I usually sit against a wall, so I can relax and not worry about my posture. I like to imagine that my spine is a tree trunk , with my tailbone extending roots into the ground, and my head as the tree breaches reaching towards the sunlight. It sounds silly, I know, but having that visualization helps me keep nice and erect, and makes it easier to keep length in my spine without crumpling and giving into a slouch.
I used to always think that there was a trick to keeping an empty mind, but what I've realized over time is that thoughts will come into my head, and that's okay. I just don't pay any attention to them, I let them float through my brain like wispy clouds on a sunny day, barely something to take notice of. Whenever I used to focus on not thinking any thoughts, ten time more thoughts would fight through to my consciousness, as if trying not to think any thoughts was actually attracting more. So now, I just acknowledge me and let them go, without spending any effort on them.
If I'm doing a guided meditation, it's easy from there on out, I'm given a mantra, it's timed for me, and once locked and loaded, I'm ready to go and the time flies. Other times, I do it myself, and then I make sure to choose some mellow music to listen to (through headphones to avoid distraction) and I have a personal mantra I like to use that I read a couple of years ago. It was described as a mantra that covers every aspect of life, and I have used it ever since. With my eyes closed, I'll repeat a few times in my head "I am whole, perfect, strong, powerful, loving, harmonious and happy.” I like to visualize each word as I'm saying it and picture how it looks in my life. Once it's set in my brain a let it go, only returning to it if I'm having trouble focusing, or something distracts me.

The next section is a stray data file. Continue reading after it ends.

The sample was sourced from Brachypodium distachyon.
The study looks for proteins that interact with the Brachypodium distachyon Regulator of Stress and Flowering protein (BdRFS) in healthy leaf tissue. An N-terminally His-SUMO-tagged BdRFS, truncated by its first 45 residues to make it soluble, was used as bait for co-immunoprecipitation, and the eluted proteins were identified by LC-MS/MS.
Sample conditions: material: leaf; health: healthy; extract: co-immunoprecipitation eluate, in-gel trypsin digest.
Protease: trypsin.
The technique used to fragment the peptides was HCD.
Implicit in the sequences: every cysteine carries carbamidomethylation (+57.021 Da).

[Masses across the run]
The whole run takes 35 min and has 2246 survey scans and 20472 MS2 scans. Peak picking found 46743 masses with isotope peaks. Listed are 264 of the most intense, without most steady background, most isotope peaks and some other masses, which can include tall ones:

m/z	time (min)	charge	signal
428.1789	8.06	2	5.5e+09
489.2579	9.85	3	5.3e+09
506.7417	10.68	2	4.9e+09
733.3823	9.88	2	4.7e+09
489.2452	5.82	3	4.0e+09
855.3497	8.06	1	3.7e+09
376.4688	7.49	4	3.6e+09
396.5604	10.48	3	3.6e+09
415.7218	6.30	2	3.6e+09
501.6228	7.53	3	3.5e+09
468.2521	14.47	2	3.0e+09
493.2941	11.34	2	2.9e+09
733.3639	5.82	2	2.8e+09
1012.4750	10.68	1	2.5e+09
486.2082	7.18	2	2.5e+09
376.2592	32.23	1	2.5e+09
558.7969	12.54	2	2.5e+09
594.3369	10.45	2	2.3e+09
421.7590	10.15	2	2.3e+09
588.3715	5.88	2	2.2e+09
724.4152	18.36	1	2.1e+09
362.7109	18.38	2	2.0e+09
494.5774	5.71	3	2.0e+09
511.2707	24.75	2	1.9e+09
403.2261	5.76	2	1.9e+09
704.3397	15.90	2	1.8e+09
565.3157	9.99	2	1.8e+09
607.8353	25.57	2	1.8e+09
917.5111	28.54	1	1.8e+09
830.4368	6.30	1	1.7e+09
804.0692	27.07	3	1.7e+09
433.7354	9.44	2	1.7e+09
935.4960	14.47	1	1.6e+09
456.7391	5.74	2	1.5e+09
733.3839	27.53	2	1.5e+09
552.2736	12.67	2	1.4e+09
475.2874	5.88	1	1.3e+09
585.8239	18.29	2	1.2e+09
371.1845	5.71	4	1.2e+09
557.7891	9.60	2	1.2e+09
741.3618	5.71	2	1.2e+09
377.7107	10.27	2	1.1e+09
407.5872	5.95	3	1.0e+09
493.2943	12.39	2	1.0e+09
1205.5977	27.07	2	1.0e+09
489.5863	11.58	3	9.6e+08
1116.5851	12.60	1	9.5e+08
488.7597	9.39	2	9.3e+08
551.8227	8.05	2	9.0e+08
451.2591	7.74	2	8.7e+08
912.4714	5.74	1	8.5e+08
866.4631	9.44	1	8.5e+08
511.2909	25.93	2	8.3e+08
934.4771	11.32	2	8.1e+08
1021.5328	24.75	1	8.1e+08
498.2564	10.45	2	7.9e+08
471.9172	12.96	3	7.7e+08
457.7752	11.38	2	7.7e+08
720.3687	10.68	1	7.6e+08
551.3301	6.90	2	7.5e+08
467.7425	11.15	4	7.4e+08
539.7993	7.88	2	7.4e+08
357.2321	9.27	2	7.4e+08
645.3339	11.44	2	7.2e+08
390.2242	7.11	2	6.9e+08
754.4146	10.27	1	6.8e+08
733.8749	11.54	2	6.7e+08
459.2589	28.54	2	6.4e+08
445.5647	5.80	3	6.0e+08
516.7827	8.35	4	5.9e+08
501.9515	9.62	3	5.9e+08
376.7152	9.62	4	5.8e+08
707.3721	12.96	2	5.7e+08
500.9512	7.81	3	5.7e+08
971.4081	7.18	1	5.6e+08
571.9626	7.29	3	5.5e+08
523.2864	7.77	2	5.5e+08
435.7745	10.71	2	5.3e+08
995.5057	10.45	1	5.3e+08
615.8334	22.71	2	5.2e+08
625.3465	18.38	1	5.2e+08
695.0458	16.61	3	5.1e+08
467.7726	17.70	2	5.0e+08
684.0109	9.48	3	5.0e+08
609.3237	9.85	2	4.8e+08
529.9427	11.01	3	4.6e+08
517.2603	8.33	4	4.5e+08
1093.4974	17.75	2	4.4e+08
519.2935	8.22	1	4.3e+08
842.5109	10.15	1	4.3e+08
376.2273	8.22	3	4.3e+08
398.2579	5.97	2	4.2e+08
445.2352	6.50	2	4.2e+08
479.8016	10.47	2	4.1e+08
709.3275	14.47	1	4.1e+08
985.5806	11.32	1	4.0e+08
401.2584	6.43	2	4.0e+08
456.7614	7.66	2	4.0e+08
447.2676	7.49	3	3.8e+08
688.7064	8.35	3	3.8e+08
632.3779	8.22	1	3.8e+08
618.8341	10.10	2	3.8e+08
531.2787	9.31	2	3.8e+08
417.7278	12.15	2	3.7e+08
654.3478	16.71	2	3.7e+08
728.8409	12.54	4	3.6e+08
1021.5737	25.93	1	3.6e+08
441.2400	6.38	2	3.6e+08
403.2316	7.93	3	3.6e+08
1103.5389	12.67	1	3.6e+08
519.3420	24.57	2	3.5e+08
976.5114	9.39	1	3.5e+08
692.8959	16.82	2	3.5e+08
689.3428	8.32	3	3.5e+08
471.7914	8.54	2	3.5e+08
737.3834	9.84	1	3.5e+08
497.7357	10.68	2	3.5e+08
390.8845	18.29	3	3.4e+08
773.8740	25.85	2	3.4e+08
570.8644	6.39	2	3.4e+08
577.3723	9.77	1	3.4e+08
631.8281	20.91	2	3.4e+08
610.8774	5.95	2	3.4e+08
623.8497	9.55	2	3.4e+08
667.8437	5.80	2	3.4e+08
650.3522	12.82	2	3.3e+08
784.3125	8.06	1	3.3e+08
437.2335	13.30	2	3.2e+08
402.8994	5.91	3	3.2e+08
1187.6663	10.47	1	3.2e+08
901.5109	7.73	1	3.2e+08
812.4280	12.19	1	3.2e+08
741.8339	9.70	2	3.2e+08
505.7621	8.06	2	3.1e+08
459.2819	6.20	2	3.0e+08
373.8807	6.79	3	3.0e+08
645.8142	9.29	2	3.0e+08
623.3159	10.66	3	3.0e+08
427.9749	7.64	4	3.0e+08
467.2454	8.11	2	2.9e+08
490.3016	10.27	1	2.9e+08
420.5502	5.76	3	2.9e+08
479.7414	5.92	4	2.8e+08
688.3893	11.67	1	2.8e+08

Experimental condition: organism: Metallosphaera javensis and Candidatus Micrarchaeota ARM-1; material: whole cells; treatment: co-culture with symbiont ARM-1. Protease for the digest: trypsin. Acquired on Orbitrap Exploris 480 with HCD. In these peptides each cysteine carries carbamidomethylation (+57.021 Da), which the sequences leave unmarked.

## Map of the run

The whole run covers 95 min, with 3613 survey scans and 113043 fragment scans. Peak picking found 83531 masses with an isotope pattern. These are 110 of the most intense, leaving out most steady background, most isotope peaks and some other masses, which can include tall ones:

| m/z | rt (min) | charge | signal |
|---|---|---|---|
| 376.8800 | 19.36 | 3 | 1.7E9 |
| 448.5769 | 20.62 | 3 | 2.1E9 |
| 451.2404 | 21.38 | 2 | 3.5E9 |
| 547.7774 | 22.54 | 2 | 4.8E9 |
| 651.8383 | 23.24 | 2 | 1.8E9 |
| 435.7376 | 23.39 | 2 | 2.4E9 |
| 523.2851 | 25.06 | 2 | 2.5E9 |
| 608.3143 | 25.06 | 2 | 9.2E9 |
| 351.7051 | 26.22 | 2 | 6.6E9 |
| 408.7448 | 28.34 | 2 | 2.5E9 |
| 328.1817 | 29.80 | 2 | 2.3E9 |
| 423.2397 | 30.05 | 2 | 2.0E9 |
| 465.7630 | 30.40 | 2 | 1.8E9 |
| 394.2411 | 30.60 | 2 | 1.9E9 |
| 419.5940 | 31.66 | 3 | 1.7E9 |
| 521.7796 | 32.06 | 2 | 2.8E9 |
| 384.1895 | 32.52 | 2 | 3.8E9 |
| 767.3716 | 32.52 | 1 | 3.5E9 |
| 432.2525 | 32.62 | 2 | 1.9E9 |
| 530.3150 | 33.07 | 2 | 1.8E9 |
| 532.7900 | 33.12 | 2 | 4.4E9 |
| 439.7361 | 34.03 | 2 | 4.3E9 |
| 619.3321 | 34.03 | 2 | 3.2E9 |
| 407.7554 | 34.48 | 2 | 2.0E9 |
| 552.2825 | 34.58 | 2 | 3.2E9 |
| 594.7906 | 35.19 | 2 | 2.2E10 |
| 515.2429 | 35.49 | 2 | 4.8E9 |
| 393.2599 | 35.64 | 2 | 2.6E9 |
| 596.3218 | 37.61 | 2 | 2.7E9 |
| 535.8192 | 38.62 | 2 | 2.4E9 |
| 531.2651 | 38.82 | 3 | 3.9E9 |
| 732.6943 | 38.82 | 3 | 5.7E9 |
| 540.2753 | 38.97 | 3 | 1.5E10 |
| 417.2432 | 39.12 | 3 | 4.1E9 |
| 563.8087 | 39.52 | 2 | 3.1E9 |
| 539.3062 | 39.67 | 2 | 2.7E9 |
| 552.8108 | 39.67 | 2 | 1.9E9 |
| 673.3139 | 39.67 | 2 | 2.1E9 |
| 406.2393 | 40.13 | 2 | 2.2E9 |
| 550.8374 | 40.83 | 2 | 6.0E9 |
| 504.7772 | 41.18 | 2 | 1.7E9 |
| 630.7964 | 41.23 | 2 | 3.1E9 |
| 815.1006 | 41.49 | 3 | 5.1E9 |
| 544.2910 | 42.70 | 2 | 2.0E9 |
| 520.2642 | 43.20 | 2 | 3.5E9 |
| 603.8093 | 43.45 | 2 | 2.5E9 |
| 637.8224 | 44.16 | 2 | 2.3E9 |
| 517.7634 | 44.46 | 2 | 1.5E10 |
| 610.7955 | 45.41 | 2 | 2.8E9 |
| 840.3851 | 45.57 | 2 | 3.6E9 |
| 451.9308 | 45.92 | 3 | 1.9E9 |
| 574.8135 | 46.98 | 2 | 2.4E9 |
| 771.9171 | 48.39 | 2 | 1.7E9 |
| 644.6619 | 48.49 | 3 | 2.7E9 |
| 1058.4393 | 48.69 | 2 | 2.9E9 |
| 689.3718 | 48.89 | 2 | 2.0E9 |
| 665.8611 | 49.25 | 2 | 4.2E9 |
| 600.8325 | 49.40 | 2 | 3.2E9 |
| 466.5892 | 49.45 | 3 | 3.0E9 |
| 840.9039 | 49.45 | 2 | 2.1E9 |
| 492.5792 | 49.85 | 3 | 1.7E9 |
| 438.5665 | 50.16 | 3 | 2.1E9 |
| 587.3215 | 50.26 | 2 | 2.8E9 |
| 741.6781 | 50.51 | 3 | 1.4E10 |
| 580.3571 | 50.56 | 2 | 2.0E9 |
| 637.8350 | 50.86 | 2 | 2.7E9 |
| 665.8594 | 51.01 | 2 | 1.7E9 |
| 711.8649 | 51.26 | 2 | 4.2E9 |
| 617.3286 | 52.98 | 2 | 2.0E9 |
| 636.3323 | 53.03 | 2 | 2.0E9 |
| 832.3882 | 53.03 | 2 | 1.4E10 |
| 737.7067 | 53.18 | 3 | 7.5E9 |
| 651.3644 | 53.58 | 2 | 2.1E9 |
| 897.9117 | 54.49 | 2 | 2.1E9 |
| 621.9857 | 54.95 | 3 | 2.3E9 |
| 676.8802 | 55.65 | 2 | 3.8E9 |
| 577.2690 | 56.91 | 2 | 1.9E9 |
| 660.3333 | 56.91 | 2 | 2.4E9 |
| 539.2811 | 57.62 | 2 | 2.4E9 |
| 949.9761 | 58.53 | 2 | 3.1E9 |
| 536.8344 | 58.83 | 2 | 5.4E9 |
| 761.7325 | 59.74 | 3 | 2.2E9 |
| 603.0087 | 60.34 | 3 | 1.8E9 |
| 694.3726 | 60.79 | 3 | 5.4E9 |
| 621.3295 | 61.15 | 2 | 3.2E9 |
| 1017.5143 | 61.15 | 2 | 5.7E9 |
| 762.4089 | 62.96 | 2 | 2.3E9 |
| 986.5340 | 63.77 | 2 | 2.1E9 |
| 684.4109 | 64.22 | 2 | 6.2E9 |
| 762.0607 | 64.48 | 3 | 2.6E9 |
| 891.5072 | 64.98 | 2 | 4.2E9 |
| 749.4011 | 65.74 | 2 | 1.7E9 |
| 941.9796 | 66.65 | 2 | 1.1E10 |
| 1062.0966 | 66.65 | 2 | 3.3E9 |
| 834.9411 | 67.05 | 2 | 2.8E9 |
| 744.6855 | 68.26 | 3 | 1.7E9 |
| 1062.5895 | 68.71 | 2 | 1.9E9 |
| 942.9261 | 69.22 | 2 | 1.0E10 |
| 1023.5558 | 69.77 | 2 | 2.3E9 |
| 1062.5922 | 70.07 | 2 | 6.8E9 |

When doing my personal mediation, with no guide, I sit until I literally can't take another second. I don't time myself, but I usually am able to sit for at least ten minutes, and anything more than that I consider bonus time. If it's less, I don't worry about it too much, I think that stressing about mediation seems contradictory.
I have one more practice I like to complete as I'm finishing up my mediation. Once the guided meditation is over, or once I feel antsy-ness kicking in, I'll begin to imagine that I'm breathing into my heart. I envision each breath as a cleansing bright white light, and with each inhalation, the globe of light grows. It soon encompasses my whole body, and I like to envision that it pushes out all negative energy as it grows and encapsulates my body. Once I'm fully within its bounds, I picture the shell of it becoming a shimmering gold. The shell is there to protect my thoughts and body for the day, and I imagine that the power of the universe goes into it to protect it. It sounds a little crazy I know, but it's reassuring to set the shield as a protection from stress and negativity. Anytime throughout the day I feel attacked or feel my mind going to a place I don't want it to, I remember my shield and I picture it protecting me from whatever negative situation I might be in.
This process prepares my mind for the day, and I have been finding that once I release the meditation, I'm tingly and giddy, feeling that I have limitless power helping me. I can go into my day focused and feeling strong, knowing that I have taken the time to mentally prepare for whatever adventure are coming my way.
Do you have any mediation techniques that work for you? What has your experience been with trying meditation? Let me know in the comments section and I'll respond as soon as I can.
My next post will be about finding balance in the body with yoga and how I've been able to find ways to practice while on the road.